This is my favorite way because it introduces the skill so naturally. I read aloud a story with a great lead character. I stop at the beginning, middle, and end to have the students turn to a partner, talk about how the character is feeling, and write that feeling and why on a white board. (Sentence Frame: — feels — because –) You can call students to switch buddies and share what they came up with or share out with the whole group. At the end of the story, have students choose a trait to describe the character. (Sentence Frame: — is — because –) If your students are higher, have them give a reason or a “prove-it” sentence from the book as experience. You can grab a resource for some great character trait read alouds here!
Roll the tape!
Videos are a great way to introduce a skill and make things visual for your struggling readers. As a mom, I have spent way more time than necessary watching Sesame Street. While at times it can be maddening (we’re talking watching the same Elmo’s World skit 4 times in a row), it also gives me good lesson ideas. The puppet characters are all so developed with specific traits that they show throughout every skit. They also talk about feelings/emotions often through the sketches. My students all-time favorite lesson was when I let them watch a bunch of Sesame Street clips (you can find them on YouTube, Pixar short videos also can work). After each clip we talked about the character’s feelings throughout and how we could tell from observing and dialogue. After watching 3 clips with the same characters, we talked about each character’s traits and how they showed that trait over time.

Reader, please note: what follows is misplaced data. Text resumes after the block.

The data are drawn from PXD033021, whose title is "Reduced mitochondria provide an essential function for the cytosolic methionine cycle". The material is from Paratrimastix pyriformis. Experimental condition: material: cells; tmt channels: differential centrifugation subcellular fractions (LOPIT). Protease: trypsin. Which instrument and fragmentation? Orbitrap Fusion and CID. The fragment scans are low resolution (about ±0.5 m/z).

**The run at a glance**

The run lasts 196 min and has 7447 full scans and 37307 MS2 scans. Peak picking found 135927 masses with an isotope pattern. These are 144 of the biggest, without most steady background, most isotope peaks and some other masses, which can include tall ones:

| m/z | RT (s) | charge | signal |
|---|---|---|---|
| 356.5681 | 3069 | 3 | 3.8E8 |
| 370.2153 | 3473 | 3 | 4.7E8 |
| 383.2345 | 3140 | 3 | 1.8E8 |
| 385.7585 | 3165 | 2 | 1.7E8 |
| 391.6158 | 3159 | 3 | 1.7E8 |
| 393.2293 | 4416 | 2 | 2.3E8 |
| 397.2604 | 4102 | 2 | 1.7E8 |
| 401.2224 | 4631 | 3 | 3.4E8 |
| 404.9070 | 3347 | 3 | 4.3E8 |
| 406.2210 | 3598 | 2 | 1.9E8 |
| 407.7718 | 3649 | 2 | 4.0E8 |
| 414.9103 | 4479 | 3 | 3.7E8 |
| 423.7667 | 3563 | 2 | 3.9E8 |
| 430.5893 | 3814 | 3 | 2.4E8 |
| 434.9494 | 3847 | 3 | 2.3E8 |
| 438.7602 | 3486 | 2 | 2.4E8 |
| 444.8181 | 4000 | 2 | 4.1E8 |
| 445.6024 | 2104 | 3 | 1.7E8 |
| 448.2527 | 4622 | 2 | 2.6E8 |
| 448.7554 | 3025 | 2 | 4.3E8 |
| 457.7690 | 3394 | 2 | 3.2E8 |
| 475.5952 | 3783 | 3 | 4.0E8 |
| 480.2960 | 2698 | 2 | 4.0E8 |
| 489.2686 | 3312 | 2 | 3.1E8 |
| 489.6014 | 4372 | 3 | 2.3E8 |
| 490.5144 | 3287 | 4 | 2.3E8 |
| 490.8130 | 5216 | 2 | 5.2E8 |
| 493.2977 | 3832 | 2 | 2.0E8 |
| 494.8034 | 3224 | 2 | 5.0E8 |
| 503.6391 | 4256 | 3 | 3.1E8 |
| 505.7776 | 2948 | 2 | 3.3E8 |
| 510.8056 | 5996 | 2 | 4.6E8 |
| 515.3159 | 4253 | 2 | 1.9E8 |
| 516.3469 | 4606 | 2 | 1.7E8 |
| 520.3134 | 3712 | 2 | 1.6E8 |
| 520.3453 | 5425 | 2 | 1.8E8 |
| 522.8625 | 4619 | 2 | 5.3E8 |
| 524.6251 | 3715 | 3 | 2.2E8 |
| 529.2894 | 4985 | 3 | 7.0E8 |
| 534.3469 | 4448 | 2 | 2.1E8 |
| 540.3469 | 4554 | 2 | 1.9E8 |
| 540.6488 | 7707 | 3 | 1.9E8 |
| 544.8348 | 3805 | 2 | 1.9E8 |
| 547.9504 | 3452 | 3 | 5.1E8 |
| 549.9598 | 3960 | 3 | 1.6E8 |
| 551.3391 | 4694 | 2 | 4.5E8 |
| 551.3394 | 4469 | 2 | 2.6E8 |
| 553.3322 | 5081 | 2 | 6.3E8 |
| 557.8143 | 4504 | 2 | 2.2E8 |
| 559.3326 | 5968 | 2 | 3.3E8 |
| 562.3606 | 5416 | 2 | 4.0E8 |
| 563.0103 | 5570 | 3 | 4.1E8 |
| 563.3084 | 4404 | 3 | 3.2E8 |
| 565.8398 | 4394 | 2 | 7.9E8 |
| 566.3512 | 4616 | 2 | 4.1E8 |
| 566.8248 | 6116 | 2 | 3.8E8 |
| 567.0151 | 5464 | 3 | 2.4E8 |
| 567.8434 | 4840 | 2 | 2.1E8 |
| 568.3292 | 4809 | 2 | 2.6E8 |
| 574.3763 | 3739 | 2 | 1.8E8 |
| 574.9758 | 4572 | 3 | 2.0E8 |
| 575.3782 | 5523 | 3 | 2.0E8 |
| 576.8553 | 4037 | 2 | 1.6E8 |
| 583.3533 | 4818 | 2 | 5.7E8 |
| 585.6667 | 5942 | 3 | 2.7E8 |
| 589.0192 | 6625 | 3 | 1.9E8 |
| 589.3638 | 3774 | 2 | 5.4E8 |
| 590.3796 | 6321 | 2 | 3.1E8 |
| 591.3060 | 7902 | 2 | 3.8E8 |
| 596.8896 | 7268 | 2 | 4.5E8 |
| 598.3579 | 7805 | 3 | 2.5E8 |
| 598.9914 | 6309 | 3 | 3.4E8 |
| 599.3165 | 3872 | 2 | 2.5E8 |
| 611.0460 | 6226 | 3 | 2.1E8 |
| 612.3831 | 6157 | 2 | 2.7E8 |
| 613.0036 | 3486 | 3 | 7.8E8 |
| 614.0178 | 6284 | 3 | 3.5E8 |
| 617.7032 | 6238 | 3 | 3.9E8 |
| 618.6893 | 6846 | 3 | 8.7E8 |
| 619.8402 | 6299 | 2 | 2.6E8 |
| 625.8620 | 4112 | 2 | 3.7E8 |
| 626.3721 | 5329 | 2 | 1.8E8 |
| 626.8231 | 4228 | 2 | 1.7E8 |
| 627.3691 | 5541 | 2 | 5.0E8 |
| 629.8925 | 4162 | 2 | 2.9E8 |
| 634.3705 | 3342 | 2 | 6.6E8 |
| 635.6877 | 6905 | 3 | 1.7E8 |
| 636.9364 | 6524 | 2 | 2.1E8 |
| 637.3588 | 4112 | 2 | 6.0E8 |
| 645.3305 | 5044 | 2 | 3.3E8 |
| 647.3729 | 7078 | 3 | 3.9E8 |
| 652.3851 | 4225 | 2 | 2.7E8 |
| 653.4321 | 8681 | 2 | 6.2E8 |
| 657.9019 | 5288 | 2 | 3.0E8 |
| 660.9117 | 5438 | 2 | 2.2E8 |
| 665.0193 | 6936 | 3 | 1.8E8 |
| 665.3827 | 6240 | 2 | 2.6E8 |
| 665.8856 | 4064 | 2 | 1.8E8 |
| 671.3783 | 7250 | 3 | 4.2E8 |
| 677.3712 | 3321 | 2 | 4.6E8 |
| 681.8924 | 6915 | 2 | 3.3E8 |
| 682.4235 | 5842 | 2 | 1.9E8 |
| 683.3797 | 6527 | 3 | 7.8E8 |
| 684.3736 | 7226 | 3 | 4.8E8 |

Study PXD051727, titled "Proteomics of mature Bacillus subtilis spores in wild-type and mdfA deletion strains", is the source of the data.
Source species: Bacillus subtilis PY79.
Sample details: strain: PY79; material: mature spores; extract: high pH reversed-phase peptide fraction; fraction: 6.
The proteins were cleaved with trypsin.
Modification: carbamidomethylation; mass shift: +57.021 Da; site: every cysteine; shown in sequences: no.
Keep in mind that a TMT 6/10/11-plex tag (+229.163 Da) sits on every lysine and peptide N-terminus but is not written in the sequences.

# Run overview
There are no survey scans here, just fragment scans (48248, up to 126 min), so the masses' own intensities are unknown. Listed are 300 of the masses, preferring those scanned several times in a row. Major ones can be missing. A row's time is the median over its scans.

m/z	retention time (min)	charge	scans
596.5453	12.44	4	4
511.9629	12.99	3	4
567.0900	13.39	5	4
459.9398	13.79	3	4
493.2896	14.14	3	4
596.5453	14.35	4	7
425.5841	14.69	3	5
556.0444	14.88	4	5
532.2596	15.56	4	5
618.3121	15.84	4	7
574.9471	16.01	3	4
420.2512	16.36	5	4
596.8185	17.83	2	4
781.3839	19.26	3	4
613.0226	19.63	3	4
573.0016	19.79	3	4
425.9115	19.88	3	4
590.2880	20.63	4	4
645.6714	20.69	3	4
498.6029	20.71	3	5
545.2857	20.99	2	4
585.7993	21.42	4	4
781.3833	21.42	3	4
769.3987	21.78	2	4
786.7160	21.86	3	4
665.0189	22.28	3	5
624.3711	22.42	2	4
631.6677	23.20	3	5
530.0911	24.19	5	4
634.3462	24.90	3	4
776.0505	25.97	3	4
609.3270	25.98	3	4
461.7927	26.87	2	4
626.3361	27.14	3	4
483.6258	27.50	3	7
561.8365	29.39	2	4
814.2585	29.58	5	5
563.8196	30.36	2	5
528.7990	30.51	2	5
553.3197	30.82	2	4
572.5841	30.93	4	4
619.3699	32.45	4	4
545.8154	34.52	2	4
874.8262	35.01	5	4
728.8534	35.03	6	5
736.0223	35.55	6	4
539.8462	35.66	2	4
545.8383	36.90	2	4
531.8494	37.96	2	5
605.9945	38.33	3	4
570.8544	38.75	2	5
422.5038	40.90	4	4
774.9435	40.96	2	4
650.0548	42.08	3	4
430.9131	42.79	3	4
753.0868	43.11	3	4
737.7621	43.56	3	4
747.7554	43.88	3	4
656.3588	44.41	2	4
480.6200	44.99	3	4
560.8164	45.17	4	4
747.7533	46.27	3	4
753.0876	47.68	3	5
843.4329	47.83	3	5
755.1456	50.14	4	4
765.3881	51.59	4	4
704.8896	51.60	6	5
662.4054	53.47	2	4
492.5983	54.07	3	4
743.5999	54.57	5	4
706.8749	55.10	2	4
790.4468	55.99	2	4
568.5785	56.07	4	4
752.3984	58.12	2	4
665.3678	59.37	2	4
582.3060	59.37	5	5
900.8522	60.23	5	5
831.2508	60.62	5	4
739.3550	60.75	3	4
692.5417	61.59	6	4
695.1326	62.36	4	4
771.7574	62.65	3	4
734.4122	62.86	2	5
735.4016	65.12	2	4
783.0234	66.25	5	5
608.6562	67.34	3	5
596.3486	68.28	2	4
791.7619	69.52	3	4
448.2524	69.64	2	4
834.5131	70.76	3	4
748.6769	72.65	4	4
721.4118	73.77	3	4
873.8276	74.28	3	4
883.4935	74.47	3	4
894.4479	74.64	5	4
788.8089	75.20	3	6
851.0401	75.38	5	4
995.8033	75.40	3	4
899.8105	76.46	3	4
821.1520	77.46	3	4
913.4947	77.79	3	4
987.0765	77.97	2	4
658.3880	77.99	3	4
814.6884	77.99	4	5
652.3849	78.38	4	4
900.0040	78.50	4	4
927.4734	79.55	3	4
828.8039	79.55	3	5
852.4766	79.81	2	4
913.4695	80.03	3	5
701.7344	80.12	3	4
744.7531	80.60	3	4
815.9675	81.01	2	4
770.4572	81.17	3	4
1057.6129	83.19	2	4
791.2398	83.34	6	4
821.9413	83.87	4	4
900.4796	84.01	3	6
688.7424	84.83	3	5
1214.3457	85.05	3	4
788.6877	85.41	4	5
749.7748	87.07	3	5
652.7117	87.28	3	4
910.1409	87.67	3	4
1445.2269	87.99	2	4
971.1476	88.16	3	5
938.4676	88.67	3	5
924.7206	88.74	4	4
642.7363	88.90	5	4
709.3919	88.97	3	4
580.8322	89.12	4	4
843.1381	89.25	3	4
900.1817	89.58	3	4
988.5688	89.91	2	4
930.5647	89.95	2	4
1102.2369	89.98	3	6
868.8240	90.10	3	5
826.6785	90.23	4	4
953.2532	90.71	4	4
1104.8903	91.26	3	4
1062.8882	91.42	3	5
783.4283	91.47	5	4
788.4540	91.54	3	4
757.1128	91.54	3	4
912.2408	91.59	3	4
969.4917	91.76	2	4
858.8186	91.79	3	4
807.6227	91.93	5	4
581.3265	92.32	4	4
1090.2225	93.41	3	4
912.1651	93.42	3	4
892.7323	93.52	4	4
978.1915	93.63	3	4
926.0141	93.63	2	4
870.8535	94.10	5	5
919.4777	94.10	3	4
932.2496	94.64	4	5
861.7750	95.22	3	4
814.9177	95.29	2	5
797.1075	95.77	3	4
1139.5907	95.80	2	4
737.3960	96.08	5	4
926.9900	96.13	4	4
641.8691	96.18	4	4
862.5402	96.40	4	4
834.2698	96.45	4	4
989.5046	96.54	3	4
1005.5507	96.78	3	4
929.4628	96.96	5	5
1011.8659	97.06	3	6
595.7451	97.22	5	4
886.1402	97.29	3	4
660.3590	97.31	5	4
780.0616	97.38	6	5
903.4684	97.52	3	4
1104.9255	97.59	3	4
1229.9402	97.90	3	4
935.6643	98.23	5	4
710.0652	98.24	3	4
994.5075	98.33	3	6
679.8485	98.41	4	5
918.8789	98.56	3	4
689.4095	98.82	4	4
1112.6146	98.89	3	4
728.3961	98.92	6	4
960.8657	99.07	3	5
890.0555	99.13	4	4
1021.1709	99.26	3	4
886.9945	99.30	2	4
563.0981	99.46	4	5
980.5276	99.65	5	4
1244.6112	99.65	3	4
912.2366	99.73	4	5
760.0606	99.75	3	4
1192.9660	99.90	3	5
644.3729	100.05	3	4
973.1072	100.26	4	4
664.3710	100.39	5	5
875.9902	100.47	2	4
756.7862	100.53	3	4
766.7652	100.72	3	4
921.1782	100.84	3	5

I teach my students to take notes on a fiction passage using a 4 square structure. Before we even get to passages though, we use this method for tracking feelings and traits during read alouds. We also practice this skill with leveled texts in guided reading. I give the students their own illustrated word bank to refer to and they use it to write about and discuss characters. Click the picture or here to check out more about 4 square notes.
Let’s Back it Up to the Beginning
If you looking for a great way to introduce what character feelings and traits are, why students need to know them, and how they can find them, you can start with this PowerPoint mini lesson. The lesson breaks down how we can use a character’s words, actions, and thoughts to infer their feelings and traits.
How do you teach character traits and feelings?
If you have other great lesson ideas for teaching about characters, please let me know in the comments. Thanks for stopping by!
These are great ideas! I just wrapped up my unit on character traits. We spent a lot of time finding more interesting words to describe our characters. You’re right – knowing the different vocabulary words for character traits is so important!
I love this! Teaching character traits and feelings is a lot of fun.
As an SLP who teaches students with pragmatic delays, I teach character traits in literature because this is a skill that keeps these kids safe as they grow more independent with life skills.